The full accounting of Exide’s crimes against the environment and the surrounding communities will likely never be known. Just prior to being denied a permanent operating permit in February of 2015, Exide cut a deal with the Department of Justice. The deal allowed it to acknowledge it had essentially committed the equivalent of four felonies a day for years while effectively halting further investigation into criminal wrongdoing on its part. In doing so, the deal also limited the ability of affected residents, the city, or the state to seek redress from Exide (outside of existing agreements) for any resulting damages.

But the fact that we know as much as we do about Exide’s wrongdoing or that it is even being held to account in the first place is largely due to the organizing of Lopez and so many others from the community whose voices never faltered, but who went ignored for years.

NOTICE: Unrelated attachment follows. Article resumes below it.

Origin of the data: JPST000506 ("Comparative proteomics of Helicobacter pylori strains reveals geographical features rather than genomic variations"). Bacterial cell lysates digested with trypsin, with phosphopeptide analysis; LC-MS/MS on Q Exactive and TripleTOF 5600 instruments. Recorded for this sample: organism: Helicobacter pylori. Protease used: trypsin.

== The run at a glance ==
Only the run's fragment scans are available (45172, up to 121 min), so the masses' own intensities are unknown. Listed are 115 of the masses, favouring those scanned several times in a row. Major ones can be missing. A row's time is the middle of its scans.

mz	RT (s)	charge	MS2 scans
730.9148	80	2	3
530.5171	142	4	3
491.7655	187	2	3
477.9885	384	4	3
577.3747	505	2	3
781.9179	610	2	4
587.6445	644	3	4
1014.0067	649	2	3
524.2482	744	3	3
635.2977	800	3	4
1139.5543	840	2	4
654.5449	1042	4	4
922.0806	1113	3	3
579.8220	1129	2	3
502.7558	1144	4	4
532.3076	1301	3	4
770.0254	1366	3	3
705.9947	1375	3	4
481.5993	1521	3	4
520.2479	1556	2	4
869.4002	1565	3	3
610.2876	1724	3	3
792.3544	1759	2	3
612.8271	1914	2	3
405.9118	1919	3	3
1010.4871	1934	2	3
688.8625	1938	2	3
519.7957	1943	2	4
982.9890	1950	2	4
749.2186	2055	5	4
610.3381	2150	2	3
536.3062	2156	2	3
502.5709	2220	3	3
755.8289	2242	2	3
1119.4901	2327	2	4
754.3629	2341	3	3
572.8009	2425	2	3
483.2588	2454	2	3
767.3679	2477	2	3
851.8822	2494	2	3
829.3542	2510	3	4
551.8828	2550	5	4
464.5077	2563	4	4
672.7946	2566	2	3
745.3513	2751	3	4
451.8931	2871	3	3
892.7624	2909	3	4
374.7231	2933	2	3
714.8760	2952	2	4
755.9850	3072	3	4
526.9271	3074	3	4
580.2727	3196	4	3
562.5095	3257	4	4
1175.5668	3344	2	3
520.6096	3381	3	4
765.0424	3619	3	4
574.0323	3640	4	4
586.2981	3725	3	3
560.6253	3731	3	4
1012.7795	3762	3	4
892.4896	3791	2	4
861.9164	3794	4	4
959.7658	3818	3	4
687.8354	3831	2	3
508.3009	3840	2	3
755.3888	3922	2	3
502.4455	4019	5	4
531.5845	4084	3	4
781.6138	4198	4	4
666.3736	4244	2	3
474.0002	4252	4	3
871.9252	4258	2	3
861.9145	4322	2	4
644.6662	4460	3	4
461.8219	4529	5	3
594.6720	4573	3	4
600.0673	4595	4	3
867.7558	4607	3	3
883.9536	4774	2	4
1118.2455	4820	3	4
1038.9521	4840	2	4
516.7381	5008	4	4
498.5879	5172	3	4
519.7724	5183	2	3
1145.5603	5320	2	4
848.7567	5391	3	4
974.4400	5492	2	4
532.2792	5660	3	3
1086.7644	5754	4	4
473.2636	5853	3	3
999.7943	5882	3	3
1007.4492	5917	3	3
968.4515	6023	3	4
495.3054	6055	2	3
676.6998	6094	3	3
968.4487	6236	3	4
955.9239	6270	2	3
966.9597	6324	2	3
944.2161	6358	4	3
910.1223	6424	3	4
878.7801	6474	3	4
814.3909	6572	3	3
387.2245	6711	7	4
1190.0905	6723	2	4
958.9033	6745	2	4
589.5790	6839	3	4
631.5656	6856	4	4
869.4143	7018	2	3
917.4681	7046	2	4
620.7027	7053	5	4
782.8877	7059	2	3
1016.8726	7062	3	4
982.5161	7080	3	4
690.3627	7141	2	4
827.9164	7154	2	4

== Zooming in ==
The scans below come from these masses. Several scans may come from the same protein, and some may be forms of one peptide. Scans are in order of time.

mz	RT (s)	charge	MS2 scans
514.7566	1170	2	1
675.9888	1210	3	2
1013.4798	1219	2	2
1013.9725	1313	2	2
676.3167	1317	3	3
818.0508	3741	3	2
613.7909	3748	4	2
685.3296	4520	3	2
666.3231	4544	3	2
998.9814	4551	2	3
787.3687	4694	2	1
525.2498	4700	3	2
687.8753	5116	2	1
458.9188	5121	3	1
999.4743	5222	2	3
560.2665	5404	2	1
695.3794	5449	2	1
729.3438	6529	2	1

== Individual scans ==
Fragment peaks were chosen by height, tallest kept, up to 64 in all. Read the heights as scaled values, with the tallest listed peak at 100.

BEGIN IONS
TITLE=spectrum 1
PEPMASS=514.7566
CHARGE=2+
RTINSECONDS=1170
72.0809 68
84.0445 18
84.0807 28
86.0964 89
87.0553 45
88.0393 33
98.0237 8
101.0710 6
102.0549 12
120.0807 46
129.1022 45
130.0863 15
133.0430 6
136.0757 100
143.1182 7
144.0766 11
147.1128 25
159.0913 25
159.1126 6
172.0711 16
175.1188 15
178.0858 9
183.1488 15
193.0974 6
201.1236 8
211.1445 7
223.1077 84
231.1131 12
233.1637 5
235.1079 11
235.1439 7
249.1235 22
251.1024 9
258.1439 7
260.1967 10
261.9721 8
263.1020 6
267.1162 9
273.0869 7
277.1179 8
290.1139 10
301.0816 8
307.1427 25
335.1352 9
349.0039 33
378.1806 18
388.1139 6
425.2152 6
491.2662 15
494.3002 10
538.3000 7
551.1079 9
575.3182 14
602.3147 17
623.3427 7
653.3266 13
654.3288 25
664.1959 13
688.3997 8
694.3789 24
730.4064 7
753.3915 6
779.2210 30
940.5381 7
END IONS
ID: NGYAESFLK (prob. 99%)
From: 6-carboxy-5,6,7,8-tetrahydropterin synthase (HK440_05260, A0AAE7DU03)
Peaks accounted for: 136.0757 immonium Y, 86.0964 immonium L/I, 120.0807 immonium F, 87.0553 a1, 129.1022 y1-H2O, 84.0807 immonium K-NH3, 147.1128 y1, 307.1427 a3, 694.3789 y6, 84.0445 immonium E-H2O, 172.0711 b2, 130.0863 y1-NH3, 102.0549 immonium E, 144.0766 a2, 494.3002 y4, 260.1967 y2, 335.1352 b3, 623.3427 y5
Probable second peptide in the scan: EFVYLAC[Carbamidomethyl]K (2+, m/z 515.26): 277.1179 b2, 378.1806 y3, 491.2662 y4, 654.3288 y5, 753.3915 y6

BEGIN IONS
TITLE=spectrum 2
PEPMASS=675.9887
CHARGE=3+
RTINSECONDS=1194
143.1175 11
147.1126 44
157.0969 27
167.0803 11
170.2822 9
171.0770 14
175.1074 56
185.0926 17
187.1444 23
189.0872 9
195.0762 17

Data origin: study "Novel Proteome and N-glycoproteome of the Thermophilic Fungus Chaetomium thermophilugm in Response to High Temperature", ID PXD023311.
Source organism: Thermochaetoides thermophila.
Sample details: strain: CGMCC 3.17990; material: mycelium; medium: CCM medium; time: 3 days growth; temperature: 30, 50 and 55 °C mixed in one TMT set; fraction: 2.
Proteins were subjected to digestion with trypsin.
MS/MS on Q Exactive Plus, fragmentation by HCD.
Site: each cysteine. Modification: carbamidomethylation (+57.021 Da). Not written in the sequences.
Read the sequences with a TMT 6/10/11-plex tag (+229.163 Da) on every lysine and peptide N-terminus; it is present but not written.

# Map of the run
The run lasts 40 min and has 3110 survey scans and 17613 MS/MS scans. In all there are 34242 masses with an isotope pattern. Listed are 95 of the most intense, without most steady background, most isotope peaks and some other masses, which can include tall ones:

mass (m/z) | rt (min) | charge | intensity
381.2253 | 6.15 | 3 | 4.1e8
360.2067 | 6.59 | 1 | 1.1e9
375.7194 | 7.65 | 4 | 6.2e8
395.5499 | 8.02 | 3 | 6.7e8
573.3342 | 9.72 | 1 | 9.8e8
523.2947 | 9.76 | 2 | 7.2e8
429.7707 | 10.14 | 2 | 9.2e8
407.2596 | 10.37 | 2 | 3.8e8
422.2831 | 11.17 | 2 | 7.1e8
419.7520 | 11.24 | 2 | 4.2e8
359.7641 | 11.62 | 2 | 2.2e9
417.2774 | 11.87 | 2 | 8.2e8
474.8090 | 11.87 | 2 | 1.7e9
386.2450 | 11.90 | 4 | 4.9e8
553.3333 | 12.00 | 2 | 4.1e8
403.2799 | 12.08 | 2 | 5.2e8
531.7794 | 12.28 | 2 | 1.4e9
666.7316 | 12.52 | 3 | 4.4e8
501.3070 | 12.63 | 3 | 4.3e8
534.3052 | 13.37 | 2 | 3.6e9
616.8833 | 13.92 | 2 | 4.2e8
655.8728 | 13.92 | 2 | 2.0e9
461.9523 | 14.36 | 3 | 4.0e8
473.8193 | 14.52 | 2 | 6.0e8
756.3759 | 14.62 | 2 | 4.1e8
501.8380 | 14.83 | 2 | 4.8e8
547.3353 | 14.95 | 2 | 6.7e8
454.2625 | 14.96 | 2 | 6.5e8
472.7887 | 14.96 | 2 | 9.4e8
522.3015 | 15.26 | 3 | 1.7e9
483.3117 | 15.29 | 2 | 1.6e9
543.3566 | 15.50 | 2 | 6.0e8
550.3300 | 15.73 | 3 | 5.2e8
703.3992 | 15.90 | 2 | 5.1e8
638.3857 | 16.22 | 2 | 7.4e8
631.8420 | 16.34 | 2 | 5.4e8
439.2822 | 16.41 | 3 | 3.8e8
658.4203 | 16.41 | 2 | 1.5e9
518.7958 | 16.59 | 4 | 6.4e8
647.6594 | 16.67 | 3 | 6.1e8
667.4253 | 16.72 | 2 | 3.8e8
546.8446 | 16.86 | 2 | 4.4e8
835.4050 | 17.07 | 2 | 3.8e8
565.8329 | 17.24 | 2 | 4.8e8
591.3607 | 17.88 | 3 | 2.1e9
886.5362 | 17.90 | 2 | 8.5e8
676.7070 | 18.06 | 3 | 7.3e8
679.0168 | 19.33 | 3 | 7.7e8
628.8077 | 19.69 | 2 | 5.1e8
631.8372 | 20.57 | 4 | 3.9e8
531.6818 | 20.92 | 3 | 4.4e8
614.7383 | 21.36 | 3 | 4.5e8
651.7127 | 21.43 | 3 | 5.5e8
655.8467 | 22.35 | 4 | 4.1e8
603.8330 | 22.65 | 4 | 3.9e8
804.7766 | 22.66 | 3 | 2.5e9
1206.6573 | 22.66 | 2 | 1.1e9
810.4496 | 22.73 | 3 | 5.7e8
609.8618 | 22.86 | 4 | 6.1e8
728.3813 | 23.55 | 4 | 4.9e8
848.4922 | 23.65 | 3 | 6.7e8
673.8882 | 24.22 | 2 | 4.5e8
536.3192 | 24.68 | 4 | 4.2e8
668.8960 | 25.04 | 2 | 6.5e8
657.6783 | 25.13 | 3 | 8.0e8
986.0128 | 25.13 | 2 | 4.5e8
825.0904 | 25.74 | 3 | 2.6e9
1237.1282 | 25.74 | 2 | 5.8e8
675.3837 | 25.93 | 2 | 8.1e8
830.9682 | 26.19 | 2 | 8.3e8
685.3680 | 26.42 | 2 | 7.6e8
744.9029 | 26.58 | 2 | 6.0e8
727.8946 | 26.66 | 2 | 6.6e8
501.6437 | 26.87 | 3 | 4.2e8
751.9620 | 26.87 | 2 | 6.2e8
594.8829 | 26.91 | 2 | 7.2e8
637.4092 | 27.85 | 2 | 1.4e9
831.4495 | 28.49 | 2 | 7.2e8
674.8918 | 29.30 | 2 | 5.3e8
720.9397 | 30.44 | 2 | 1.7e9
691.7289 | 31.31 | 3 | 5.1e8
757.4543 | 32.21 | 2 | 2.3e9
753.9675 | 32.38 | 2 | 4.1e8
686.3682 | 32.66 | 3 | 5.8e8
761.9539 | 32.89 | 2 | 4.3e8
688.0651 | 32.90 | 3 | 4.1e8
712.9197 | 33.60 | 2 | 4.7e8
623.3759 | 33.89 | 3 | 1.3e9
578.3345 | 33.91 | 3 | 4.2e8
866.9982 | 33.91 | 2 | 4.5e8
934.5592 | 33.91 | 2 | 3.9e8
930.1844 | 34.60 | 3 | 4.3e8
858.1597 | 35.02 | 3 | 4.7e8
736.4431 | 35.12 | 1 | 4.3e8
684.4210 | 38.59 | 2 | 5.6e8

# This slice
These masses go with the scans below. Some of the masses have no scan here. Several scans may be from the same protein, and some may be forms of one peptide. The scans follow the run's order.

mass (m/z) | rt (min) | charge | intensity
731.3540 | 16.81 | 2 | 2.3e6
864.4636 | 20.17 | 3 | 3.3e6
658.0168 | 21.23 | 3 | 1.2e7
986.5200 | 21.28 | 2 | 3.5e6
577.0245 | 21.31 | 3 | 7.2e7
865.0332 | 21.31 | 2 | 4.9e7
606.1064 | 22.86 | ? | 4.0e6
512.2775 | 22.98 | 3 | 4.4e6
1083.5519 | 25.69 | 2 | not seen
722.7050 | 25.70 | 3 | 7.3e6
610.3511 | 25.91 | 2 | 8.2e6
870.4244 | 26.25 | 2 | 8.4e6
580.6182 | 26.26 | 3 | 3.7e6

When the then-newly appointed head of the Department of Toxic Substances Control (DTSC) Barbara Lee came to apologize to the community in April of 2015 and to acknowledge that DTSC had indeed failed to listen when the community cried out for help, Lopez didn’t hesitate to push back.

Exide may have been the one to do the damage, he knew, but it was only because agencies tasked with monitoring and enforcing compliance made it easy for them to do so.

At what point could this have been stopped?” he asked Lee. “We want to know what happened.”

Calling for an independent criminal investigation into DTSC, he declared, “We’re not just going to move on. This [harm] is part of our community story. I’d like justice to be part of this story…We want accountability…Where are those people that made bad decisions? Are they [now] making bad decisions somewhere else?”

He wanted to know that no other community would be subjected to the same harms that his had and that the relevant agencies understood that they were not playing with data points, but with people’s lives.

Even now, as the Department of Toxic Substances Control (DTSC) oversees the massive $176.6 million lead testing and cleanup effort of ten thousand residences around the facility, Lopez has worked to see the community benefit economically from the clean-up and to ensure that corners are not cut.

Exide, however, is only one of many facilities that has polluted the Southeast area.